We had arranged for a cab to pick us up from the Sabah Museum when it closed around 4 p.m., and headed back to the hotel. We still had a couple of hours before we were meeting the rest of our tour group, so we decided to do some last minute shopping. We had forgotten which room we were staying in, though, and while trying to unlock the wrong room, we discovered another member of our group: a 22-year old UK girl named Nat who had hadn’t been able to find anyone else to talk to since she arrived two days prior. She was quite glad to meet us, and accompanied us to the mall.
I had lost very few things since leaving Oregon back in January, but one of those things was a pair of lightweight hiking pants. Elizabeth needed a pair for herself as well. Fortunately, Nat had previously found a store in the mall which sold such things, so she lead us up escalators and around corners until we finally found the place. They had one kind of pants, but fortunately, it was just the kind that we needed. And that is how my sister, a girl from the UK and I all ended up with matching pants.
Back at the hotel, we met the rest of our group in our guide’s hotel room. Besides Elizabeth, Nat and I, there was the trio of nineteen-year-old Danish girls, two Finnish girls working on medical Ph.D.s, an Australian electrician in his mid ’30s, a Japanese woman who was about to return to her native country after nine years in Australia, and an elderly farming couple from Manitoba, Canada. Our guide, Hahn, was native of Borneo. Quite the group!
Together, we trekked a couple of blocks for dinner at an Indian restaurant where our meals were served on big banana leaves and we were supposed to eat with our hands — a technique we would quickly have to get used to in Borneo!
The next morning we reunited for breakfast near the bus station. Breakfast was noodles with a fried egg on top — something else we would quickly get used to.
Our group at the bus station: Hahn, Nat, Ann-Sophie, Anamari, Kay, Saari and Elizabeth!
The bus was one of those high, large tour buses that seem to be common in Asia. We were a bit cramped in the seats, but there was a television (showing Rush Hour 3 of all things), and nice curtains on the windows. Observe:
Out the window you can see the palm oil plantations that have replaced so much of Borneo’s jungles.
Here’s a nicer view from out the window:
It was a long trip, so we stopped for lunch along the way at the Malaysian equivalent of a roadside diner: an ourdoor restaurant serving rice, noodles and assorted meat and vegetable dishes, usually combined with a store selling sodas and packaged snacks (think 7-11) and perhaps some local vendors with fresh fruit or other goods. Over the course of the trip we visited a lot of places like this, but thankfully none were as terrible as this one. They had some sort of travel package worked out with the bus company, so that we got vouchers that we could present at the restaurant to receive a bit of rice and a few portions of fried yellow anchovies, chicken anuses (!!!) or mushy vegetables. The place was kind of dirty and grimy as well, but we took it in stride. There weren’t a lot of other options! Half an hour later we were back on the bus.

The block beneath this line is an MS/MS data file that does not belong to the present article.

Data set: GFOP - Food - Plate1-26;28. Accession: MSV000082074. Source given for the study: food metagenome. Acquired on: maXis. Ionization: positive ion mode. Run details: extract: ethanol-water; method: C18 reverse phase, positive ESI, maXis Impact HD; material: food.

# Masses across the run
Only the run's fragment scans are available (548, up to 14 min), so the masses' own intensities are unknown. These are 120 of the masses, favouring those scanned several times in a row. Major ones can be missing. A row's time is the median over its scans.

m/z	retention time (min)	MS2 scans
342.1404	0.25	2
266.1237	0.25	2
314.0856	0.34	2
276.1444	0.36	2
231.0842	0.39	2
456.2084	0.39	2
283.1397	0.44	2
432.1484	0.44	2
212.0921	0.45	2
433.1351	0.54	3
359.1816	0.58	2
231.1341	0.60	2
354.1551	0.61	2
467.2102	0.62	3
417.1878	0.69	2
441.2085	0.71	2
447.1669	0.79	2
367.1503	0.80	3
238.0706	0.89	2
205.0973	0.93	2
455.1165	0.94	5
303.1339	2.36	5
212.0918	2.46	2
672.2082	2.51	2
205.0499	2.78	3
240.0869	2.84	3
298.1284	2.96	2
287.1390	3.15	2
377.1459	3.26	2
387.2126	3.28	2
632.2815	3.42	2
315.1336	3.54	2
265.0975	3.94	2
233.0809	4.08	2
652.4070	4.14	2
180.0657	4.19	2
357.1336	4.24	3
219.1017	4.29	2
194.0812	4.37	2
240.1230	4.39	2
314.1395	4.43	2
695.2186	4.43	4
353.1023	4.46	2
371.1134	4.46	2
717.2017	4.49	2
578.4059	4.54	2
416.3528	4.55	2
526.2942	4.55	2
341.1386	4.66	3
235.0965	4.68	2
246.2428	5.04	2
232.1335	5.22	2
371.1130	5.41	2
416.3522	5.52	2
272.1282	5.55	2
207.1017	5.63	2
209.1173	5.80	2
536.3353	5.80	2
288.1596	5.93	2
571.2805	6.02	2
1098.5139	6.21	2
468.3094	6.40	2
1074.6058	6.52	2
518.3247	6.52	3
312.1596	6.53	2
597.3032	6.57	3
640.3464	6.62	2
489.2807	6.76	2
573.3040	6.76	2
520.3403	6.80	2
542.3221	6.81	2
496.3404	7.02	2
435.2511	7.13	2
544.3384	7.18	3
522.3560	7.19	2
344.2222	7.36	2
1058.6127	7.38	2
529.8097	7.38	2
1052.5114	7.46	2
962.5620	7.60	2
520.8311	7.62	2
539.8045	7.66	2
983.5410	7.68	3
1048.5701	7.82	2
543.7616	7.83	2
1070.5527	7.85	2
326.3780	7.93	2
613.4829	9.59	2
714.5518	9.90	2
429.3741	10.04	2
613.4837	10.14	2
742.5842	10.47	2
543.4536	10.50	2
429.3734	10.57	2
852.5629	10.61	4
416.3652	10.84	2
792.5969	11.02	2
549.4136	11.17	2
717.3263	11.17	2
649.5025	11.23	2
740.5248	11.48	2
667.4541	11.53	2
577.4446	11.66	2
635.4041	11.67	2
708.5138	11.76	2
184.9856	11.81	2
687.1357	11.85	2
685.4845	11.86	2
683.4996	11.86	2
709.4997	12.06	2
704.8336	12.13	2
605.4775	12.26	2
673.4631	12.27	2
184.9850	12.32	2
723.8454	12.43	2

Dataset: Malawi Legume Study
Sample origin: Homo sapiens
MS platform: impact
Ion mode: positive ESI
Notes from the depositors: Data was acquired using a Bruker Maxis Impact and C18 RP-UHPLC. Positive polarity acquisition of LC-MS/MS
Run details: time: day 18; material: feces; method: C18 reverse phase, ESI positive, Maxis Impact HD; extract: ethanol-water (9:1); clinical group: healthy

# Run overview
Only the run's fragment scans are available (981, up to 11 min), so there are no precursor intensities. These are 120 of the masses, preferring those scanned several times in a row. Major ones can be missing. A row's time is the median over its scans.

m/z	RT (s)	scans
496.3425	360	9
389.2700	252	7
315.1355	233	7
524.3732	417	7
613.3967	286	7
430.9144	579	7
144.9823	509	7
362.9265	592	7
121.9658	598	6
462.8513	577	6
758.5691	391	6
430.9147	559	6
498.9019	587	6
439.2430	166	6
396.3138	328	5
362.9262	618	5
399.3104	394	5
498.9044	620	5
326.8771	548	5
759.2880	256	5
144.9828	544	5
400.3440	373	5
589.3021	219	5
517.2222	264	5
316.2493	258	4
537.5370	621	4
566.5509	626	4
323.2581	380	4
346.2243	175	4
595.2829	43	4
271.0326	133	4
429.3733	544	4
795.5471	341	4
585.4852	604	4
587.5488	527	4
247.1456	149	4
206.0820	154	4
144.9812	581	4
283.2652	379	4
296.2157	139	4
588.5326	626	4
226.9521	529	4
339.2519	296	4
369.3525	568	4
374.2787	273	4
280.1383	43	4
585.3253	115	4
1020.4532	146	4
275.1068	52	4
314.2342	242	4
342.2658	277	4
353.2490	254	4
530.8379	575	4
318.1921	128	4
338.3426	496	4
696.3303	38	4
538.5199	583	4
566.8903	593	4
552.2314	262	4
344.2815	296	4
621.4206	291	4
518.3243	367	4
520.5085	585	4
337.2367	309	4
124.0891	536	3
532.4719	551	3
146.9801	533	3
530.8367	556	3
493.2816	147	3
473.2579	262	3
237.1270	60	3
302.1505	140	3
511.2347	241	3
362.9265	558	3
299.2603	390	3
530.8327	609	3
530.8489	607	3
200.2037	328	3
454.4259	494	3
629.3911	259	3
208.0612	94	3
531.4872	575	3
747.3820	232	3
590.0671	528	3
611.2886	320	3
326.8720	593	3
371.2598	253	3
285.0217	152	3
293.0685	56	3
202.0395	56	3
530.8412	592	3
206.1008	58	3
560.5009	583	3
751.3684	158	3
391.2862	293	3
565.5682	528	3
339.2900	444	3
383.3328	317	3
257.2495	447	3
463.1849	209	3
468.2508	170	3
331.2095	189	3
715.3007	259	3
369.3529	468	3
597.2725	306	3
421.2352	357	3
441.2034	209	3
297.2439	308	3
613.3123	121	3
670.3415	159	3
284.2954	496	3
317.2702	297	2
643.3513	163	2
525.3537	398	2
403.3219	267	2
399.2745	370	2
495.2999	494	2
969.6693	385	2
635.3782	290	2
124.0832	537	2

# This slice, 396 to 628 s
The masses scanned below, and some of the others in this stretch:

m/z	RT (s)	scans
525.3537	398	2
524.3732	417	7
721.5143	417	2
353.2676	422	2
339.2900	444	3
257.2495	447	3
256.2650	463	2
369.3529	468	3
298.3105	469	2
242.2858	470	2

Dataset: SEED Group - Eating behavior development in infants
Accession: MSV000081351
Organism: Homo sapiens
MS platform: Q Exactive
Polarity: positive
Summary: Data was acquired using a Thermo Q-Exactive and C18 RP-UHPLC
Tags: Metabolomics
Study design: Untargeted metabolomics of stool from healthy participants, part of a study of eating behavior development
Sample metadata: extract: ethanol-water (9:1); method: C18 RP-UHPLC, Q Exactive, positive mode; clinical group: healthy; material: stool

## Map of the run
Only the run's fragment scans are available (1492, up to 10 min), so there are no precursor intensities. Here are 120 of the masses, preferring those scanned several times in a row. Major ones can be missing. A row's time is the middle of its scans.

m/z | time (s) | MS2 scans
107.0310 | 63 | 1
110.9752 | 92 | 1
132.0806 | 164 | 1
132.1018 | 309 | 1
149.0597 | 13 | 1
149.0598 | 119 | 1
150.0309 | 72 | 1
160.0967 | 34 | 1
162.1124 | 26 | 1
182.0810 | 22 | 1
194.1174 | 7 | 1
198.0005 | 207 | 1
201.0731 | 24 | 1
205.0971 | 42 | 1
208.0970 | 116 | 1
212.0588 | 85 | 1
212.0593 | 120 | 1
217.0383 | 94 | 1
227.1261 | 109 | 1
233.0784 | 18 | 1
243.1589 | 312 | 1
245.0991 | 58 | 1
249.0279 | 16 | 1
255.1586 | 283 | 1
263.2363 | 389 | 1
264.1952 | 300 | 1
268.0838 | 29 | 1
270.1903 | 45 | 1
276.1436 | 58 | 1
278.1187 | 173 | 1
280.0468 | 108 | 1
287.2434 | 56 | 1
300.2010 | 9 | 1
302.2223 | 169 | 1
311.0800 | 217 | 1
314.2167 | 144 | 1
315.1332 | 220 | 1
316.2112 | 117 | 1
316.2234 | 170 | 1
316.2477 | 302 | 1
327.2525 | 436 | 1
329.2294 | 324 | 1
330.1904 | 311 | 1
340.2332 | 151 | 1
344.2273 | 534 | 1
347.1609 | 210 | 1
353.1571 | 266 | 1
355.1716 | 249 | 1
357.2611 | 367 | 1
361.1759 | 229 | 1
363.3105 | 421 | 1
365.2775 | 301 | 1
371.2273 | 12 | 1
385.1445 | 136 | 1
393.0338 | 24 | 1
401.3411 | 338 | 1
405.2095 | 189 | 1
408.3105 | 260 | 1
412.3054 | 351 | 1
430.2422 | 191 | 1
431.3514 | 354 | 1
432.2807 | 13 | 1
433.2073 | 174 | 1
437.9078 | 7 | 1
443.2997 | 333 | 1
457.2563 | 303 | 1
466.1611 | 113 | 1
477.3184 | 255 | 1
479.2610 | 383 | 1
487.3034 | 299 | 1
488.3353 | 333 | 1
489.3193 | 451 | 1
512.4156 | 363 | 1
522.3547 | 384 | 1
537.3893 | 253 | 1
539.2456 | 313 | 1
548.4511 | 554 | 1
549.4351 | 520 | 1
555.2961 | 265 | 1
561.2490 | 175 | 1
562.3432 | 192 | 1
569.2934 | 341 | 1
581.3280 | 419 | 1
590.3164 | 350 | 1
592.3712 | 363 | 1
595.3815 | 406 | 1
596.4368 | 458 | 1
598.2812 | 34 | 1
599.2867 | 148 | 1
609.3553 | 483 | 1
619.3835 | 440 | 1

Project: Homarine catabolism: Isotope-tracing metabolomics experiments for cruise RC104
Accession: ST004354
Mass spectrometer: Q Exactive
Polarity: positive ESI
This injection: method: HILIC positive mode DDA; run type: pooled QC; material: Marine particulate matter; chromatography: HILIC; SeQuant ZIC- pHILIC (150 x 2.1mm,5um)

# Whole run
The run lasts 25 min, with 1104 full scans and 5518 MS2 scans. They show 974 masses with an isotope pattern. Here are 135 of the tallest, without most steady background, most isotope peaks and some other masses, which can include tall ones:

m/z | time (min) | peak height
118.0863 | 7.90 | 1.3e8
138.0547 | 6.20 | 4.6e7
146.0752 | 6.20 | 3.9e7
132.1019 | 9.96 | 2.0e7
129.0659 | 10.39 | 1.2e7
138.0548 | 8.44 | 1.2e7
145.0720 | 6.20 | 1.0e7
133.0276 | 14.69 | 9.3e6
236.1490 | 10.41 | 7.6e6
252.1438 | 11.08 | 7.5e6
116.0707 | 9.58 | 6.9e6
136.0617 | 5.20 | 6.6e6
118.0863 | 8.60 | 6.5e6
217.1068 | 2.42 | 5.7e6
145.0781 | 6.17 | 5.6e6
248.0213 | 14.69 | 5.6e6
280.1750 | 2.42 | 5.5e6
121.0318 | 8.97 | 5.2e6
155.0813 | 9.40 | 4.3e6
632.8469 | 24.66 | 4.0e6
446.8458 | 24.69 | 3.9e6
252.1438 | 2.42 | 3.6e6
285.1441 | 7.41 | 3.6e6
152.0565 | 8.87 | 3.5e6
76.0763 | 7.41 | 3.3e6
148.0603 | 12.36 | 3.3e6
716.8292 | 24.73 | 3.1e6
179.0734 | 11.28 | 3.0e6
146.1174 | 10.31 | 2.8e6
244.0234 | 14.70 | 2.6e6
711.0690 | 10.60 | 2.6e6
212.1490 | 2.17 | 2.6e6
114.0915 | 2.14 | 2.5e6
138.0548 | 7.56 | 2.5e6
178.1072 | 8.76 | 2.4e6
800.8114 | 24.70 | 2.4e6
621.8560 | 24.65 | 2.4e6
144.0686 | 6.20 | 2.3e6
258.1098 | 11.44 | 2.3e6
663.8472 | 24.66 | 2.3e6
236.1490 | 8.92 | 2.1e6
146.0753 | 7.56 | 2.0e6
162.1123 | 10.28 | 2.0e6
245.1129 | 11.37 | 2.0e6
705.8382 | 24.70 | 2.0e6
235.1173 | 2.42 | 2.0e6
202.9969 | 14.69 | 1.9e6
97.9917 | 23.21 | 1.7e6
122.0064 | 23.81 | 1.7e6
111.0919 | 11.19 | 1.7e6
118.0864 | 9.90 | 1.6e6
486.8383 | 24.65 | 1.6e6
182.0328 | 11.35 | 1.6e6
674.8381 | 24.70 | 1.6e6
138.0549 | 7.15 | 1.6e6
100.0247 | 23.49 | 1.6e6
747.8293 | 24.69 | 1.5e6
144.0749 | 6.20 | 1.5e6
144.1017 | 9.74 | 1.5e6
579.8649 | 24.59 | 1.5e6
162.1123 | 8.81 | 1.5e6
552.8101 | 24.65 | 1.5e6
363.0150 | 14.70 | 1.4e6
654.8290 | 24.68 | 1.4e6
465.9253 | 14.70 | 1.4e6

A few hours after that, we had arrived at our destination:
We were being hosted by an organization called MESCOT in Miso Walai, a small village on the Kinabatangan River.
It was raining as we walked there. Check out my awesome backpack!
Mescot is a ecological conservation and economic development program, which uses eco-tourism to increase awareness of the forest and the issues that threaten it, and also provides an alternative income for the families who live in Miso Walai and other parts of Sabah. They’re good people. They would be taking us upriver to spend the night in the jungle. But first, they fed us!
We had a delicious snack of tea and fried bananas. Yum. Meanwhile, right behind us, the Mescot crew were getting our boats ready:
(There were kids of all ages, as well as plenty of cats, hanging out around the Mescot center all the time. It was one of the things I really enjoyed about being there — you felt like you were just part of the day-to-day life, almost like part of a family.)
Saari from Finland and Ed from Canada looking out at the river.
Soon we were strapping into life jackets and preparing for our Borneo first boat trip!
Kay from Japan and Chris from Australia — we all got our cameras out to photograph any wildlife we might see on the journey.
Elizabeth and I continued to struggle to be in a decent picture together. That thing I’m holding aloft is the hammock I would sleep in that night.
And we’re off!
Adventure travel is serious business.
The Kinabatangan River is also serious business.
Small riverside longhouse.
Eventually we made it to our destination…
No sooner had we gotten into the jungle than we saw elephant tracks (which Anamari was photographing in this picture I believe). We had heard that they were roaming around this area, and there was a chance we might see them later in the afternoon. Were we excited? Are you kidding??
Stay tuned for the next installment when we head INTO THE RAINFOREST…